Time management for students is often a delicate balancing act. It’s especially a conundrum for students who continue to work while they study. It isn’t always possible to cut out work, especially because of home situations or a genuine desire to get some experience. So how can you manage your time effectively to make sure you can get everything you need done?

  1. Consider making a study timetable. It’s extremely important to be organised, as being busy can lead to forgetting important tasks. You can see more about this in one of our previous blog posts here.
  2. Think about some unorthodox methods of studying. It can be difficult to prioritise study if you’re travelling a lot between school, work and home. Consider how you can study on public transport. Can you record yourself reading notes and listen to them to revise while you’re on the move? Or can you download helpful podcasts to listen to? Usually, you can create more spare time than you think.
  3. Make sure your workplace knows about your situation. It can be difficult to broach the topic, but make sure your manager knows if, say, you’re in Year 12, so they can keep in mind that you may need to cut down on a couple of shifts in busier periods.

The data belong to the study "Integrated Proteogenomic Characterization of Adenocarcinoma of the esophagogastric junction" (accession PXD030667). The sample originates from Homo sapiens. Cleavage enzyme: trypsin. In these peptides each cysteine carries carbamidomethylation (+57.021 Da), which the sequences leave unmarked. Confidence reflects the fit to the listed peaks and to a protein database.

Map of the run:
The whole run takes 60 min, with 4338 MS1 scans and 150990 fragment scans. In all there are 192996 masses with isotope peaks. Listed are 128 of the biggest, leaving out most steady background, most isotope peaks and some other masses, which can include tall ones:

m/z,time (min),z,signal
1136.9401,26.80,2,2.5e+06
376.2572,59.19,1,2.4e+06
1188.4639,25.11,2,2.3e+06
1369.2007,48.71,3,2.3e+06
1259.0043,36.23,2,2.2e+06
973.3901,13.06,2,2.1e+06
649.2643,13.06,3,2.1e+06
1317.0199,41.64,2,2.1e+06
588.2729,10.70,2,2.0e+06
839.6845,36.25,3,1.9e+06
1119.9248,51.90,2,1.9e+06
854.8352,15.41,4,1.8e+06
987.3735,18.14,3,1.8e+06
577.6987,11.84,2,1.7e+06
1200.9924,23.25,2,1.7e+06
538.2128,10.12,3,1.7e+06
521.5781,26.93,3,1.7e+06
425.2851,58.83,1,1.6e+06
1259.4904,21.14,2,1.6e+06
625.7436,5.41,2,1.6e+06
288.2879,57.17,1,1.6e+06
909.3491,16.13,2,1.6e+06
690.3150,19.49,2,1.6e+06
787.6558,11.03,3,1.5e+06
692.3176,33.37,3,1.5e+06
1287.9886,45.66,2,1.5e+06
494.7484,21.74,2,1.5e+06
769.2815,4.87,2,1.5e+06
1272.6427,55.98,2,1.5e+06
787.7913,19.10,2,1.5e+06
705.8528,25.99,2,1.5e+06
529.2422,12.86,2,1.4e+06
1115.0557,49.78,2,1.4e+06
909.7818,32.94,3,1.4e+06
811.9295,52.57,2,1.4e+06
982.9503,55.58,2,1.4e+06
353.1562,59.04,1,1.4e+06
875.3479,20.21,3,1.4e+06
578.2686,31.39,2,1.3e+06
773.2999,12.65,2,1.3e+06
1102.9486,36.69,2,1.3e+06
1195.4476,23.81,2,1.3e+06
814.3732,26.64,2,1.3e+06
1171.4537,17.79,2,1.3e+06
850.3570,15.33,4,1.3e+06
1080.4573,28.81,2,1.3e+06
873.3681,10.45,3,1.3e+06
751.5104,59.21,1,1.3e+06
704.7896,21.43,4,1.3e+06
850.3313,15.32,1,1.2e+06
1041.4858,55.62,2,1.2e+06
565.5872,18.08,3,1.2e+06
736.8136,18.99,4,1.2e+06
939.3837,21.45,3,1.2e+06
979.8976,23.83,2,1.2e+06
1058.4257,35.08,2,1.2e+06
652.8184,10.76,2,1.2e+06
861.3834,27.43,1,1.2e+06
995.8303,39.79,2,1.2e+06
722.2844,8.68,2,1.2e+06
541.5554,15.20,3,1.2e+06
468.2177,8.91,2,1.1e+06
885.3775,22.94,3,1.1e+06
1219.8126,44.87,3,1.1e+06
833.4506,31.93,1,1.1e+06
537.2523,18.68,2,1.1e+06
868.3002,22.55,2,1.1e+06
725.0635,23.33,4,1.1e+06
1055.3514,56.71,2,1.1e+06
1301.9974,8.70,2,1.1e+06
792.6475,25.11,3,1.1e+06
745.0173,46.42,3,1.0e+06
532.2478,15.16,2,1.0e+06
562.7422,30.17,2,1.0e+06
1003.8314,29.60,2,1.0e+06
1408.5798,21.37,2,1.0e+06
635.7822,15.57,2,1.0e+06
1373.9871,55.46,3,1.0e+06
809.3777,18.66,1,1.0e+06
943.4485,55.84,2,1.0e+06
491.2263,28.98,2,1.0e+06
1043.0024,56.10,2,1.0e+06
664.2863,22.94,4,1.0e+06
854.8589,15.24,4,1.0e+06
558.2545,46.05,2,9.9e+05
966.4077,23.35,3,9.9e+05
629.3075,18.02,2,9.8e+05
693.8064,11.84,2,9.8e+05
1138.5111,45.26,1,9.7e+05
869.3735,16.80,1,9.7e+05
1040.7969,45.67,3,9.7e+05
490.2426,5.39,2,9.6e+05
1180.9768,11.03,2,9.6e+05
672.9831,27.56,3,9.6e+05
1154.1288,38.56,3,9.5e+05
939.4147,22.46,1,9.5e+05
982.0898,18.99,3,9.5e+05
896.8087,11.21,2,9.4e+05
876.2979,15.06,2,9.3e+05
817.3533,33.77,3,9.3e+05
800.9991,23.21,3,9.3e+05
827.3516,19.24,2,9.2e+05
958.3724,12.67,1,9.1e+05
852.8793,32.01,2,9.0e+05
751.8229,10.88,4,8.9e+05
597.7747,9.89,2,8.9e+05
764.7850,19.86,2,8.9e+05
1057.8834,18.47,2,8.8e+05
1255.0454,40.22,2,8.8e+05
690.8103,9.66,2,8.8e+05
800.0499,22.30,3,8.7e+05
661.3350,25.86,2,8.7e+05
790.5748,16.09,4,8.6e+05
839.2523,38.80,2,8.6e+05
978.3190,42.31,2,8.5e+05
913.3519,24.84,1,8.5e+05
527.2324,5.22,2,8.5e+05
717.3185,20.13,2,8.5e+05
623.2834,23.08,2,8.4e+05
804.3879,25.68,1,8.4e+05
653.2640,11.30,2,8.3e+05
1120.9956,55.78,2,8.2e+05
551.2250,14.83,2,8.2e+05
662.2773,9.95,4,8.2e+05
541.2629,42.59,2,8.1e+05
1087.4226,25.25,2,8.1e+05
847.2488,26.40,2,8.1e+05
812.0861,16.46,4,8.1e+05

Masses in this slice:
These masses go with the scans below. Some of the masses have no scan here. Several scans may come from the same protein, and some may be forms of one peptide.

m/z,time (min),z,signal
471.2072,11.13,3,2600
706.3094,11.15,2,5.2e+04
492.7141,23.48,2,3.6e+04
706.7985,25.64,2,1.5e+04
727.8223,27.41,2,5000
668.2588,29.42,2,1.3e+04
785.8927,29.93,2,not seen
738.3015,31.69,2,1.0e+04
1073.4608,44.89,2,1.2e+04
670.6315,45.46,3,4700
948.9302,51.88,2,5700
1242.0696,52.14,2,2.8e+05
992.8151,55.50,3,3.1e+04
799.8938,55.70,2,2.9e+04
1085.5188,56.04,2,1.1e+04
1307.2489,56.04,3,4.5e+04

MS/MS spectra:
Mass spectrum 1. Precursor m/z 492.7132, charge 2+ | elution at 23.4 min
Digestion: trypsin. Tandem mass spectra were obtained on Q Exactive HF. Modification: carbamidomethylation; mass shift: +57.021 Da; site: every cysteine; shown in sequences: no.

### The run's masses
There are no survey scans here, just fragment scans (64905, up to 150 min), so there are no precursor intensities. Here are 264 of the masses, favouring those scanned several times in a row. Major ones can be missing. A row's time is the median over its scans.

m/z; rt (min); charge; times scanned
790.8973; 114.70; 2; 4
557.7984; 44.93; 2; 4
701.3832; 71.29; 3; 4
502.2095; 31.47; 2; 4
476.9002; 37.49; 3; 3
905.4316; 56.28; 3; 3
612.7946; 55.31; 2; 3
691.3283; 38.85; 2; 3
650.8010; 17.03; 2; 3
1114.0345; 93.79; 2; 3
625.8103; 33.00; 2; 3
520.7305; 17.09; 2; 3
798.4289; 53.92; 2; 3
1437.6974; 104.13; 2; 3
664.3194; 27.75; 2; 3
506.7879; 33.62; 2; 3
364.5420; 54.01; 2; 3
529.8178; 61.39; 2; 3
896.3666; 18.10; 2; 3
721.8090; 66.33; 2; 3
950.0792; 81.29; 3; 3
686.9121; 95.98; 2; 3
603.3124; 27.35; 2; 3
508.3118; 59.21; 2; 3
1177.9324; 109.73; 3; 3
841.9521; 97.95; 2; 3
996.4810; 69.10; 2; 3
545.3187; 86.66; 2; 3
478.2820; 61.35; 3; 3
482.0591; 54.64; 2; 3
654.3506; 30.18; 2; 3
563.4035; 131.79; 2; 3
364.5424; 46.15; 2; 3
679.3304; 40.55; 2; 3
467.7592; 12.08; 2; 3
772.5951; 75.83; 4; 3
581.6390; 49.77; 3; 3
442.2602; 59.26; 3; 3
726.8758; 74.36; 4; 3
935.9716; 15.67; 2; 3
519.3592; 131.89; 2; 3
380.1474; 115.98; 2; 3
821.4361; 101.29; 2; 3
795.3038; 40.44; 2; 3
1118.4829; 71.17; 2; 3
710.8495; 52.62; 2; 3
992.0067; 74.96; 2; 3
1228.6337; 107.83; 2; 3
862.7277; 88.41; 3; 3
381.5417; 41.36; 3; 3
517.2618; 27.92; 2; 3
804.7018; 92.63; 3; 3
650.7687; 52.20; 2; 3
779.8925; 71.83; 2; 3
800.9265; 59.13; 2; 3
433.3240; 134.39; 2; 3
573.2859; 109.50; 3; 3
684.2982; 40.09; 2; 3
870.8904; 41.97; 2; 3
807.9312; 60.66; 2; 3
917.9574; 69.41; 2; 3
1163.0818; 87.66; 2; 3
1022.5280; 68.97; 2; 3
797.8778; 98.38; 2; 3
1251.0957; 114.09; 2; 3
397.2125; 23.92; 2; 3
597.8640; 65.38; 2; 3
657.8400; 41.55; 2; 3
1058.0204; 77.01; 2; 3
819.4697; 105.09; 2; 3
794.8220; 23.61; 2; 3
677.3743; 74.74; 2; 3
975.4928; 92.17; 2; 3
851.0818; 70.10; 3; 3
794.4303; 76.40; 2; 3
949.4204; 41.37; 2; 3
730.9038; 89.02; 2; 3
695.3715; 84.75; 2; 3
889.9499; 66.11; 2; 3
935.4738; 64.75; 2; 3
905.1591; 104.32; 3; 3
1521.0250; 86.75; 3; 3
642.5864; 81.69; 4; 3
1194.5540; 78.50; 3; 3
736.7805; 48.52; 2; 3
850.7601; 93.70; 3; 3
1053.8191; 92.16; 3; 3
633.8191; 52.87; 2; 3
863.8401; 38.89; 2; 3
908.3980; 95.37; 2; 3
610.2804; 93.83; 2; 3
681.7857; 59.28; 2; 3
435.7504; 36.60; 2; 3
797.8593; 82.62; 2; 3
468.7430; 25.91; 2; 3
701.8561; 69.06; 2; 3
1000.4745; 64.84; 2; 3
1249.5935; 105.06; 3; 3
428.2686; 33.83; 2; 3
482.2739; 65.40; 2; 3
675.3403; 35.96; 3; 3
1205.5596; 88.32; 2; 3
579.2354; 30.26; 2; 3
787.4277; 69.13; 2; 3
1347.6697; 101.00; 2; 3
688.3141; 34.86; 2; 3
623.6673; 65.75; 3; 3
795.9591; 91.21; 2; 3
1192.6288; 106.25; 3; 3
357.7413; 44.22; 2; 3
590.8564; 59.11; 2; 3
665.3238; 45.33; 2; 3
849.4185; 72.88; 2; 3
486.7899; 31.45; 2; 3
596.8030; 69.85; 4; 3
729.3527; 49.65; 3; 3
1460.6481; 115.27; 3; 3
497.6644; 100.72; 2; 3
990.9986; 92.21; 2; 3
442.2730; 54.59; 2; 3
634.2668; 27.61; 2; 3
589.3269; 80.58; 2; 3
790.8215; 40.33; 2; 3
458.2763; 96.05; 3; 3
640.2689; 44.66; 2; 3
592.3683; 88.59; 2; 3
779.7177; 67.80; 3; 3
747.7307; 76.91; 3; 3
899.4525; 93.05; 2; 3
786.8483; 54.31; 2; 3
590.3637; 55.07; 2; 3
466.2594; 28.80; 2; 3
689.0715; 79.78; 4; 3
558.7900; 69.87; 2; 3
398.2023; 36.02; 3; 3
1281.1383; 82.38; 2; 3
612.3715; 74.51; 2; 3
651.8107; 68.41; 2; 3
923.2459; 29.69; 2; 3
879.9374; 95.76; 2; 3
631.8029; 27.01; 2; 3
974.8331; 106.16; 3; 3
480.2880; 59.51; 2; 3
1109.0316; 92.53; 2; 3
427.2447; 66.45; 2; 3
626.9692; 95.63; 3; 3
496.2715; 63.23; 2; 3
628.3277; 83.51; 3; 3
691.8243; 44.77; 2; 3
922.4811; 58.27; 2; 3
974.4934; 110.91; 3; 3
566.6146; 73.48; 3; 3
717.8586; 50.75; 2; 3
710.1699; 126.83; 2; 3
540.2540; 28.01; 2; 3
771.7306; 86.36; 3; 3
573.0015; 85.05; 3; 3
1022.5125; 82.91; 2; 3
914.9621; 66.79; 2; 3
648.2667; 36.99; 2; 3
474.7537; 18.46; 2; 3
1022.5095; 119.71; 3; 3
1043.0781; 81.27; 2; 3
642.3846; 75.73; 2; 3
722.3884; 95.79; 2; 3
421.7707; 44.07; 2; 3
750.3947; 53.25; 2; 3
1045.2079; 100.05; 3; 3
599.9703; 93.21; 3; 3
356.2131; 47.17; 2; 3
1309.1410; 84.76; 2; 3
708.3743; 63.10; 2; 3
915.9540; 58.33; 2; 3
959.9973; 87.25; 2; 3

4. Self-care: you absolutely need to keep downtime in your life to stay refreshed. This will probably enhance your performance more than if you took no time away from work and study. Make sure you take breaks between study and still do some activities that you enjoy.

Some of the highest performing students in Year 12 manage to successfully work and study at the same time. Ultimately, you need to work out the balancing act based on your own circumstances, but the effort is never a waste – time management is a lifelong skill.

 

If you loved this article, you will LOVE all of our other articles, such as: 3 Facts You Should Know About Your ATAR, Tips for Supporting Your Child in Year 11 and 12! and Will anyone care about your ATAR in a year?

 – LearnMate Tutoring.


LearnMate is Australia’s leading tutoring agency offering private lessons in all primary & high school subjects including English, maths, science, humanities, foreign languages, and so much more. Our mission is simple: to provide professional, engaging and enthusiastic tutors to students, while also ensuring the student feels empowered and confident during their assessments! Ultimately, our goal is to empower students all over Australia to achieve amazing results and make their dreams come true!